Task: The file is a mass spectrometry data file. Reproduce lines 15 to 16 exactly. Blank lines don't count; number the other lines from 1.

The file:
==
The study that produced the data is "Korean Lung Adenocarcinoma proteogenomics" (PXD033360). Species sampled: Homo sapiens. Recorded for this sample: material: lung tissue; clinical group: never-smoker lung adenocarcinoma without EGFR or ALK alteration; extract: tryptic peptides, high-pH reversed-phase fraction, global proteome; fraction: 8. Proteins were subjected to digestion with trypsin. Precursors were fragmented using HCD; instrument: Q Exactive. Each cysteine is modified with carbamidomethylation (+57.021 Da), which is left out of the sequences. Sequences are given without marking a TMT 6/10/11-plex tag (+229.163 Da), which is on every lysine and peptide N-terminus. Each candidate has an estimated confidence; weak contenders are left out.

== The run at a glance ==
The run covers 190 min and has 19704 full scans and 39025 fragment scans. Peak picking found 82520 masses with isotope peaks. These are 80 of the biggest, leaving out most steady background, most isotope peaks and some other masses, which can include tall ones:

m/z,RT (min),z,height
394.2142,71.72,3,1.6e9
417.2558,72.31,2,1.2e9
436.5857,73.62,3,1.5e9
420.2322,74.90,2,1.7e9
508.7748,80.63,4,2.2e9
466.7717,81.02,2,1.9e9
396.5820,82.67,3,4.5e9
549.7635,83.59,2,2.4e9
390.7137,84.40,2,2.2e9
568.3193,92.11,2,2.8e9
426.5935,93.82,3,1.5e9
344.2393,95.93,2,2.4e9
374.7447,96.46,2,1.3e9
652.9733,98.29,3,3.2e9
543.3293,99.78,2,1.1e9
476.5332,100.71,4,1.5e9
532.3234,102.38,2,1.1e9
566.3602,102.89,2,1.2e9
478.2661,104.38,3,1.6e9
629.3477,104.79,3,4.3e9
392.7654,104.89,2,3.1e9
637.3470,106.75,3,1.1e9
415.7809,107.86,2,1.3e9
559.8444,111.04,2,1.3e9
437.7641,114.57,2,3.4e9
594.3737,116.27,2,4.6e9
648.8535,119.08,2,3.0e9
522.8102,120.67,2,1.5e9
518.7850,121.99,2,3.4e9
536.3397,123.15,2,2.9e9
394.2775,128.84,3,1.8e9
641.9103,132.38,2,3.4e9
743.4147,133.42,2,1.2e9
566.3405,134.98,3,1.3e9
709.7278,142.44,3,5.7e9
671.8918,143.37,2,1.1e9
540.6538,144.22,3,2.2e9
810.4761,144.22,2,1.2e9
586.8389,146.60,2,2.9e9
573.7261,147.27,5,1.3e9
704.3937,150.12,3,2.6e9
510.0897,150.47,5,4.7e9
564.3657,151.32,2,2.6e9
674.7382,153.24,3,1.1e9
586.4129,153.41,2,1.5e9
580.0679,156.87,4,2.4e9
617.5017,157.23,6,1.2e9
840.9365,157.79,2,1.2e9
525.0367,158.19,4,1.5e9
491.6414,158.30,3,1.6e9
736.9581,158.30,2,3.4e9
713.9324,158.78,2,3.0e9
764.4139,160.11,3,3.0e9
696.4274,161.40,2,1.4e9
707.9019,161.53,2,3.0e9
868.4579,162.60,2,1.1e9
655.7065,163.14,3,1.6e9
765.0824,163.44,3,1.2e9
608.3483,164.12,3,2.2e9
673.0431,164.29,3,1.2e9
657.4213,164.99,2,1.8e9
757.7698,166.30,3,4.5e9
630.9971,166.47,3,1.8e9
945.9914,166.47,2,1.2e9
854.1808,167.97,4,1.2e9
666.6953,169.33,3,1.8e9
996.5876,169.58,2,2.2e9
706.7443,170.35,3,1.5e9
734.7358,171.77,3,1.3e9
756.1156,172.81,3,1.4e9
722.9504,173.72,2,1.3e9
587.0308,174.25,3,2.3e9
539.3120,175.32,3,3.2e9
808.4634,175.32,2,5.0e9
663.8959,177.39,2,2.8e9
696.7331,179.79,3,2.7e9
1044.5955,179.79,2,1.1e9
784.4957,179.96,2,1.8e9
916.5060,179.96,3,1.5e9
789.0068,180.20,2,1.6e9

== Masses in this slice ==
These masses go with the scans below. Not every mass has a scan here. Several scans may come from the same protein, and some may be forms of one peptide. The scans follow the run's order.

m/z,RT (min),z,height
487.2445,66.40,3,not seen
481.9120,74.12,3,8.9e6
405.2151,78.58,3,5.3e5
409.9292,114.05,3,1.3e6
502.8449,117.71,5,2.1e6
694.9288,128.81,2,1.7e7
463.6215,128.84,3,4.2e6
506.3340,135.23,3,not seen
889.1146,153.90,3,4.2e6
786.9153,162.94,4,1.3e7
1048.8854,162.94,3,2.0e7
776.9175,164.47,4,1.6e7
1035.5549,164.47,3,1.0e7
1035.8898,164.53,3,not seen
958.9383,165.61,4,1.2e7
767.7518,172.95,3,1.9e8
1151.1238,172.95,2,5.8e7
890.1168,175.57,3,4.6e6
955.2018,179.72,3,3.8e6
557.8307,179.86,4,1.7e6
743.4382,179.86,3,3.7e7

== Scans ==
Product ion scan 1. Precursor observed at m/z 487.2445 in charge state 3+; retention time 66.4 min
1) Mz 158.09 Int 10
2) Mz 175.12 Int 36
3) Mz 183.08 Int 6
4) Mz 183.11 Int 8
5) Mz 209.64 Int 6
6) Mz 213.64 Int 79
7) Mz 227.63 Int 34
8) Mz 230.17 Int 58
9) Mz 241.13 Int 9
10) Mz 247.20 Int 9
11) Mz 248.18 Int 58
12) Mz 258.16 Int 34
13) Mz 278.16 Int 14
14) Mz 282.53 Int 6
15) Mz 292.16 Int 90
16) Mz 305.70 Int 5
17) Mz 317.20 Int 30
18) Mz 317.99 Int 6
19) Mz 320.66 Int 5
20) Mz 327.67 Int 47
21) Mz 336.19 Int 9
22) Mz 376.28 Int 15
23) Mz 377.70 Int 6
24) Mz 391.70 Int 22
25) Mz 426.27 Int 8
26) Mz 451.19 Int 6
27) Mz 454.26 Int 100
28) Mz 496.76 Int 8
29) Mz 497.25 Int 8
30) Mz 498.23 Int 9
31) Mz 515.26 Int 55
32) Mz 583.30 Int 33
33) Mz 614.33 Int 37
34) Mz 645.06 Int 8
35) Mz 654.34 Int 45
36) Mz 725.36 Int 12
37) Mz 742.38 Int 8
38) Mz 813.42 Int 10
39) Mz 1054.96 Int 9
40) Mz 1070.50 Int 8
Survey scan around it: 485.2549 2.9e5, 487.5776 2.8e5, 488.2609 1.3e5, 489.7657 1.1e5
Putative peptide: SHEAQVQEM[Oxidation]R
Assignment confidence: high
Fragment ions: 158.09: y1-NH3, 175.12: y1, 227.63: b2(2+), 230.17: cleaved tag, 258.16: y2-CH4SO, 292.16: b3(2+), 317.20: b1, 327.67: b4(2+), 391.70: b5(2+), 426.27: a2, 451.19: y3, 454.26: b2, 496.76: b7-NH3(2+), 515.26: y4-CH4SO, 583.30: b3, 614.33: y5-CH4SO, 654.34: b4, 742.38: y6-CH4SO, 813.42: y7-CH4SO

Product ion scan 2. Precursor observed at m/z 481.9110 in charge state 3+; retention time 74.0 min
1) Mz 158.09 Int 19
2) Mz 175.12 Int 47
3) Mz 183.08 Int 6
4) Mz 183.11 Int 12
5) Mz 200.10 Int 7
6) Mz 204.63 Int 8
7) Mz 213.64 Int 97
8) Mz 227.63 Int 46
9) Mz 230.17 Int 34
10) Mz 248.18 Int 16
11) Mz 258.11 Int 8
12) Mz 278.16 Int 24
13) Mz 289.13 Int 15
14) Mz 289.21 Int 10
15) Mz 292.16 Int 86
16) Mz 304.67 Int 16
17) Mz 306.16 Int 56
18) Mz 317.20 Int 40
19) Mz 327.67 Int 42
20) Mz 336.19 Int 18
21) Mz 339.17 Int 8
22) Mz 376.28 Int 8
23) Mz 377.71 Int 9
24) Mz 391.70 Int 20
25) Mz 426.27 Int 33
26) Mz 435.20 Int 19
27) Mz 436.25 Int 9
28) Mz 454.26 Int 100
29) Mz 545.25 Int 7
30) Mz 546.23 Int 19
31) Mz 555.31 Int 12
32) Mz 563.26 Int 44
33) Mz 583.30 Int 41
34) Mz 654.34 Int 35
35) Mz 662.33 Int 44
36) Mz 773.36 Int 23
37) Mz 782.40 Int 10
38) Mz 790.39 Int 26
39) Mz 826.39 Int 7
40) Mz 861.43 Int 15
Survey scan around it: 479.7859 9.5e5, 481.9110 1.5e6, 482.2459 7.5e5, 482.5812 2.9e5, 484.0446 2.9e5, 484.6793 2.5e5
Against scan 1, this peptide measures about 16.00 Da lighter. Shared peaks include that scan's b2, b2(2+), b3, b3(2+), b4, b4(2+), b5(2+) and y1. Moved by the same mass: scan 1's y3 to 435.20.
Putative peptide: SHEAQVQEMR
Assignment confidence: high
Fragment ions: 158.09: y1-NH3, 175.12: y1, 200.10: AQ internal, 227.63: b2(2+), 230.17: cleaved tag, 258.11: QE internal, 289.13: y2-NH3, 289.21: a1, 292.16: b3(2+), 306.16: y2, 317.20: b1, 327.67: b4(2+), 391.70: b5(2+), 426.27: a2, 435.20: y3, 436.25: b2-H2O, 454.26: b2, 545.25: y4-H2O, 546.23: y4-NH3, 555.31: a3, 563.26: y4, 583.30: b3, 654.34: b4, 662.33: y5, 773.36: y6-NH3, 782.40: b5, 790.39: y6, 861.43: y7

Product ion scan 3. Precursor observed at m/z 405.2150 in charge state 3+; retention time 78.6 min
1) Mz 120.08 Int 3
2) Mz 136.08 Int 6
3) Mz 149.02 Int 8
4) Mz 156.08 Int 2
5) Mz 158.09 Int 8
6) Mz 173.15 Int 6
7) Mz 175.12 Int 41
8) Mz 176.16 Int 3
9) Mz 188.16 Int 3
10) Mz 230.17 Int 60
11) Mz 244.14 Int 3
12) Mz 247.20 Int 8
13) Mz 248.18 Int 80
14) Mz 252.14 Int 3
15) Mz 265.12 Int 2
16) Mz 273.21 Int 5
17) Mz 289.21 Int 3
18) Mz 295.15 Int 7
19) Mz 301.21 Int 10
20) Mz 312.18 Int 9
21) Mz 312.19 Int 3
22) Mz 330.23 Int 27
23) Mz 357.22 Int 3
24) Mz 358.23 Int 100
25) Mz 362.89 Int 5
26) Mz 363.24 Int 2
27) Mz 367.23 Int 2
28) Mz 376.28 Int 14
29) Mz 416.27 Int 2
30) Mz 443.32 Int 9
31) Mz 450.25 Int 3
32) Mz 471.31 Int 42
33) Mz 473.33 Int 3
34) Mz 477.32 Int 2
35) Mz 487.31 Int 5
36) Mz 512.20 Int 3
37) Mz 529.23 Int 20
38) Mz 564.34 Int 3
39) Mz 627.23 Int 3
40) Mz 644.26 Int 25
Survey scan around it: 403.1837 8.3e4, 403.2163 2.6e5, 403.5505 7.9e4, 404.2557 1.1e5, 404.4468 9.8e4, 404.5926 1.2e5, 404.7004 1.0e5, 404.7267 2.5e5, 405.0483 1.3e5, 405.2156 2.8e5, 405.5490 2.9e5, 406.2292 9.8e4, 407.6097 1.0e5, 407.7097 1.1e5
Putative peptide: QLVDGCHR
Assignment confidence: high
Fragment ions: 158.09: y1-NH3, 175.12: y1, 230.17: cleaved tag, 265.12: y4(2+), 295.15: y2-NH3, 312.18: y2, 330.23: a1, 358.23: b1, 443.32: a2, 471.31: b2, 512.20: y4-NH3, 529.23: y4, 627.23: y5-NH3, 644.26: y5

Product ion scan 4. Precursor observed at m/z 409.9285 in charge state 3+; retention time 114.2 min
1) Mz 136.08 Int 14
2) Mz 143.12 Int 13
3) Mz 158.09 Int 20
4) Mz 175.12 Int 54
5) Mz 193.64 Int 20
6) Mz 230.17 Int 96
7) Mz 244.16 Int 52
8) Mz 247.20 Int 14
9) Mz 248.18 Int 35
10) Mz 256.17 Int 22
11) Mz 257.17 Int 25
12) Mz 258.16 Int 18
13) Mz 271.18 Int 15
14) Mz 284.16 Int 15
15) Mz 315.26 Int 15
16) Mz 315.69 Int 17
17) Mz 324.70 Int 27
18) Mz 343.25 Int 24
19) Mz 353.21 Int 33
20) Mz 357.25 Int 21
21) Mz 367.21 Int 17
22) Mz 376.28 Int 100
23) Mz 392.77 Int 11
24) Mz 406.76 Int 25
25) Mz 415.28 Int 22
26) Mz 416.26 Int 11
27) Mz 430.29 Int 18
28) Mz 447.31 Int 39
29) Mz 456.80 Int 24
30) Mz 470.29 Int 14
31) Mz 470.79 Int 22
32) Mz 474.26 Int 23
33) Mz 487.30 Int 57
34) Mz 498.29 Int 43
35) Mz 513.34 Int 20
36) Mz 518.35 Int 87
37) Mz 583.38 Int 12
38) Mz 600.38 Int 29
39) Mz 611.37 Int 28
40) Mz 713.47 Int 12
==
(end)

426.5935,93.82,3,1.5e9
344.2393,95.93,2,2.4e9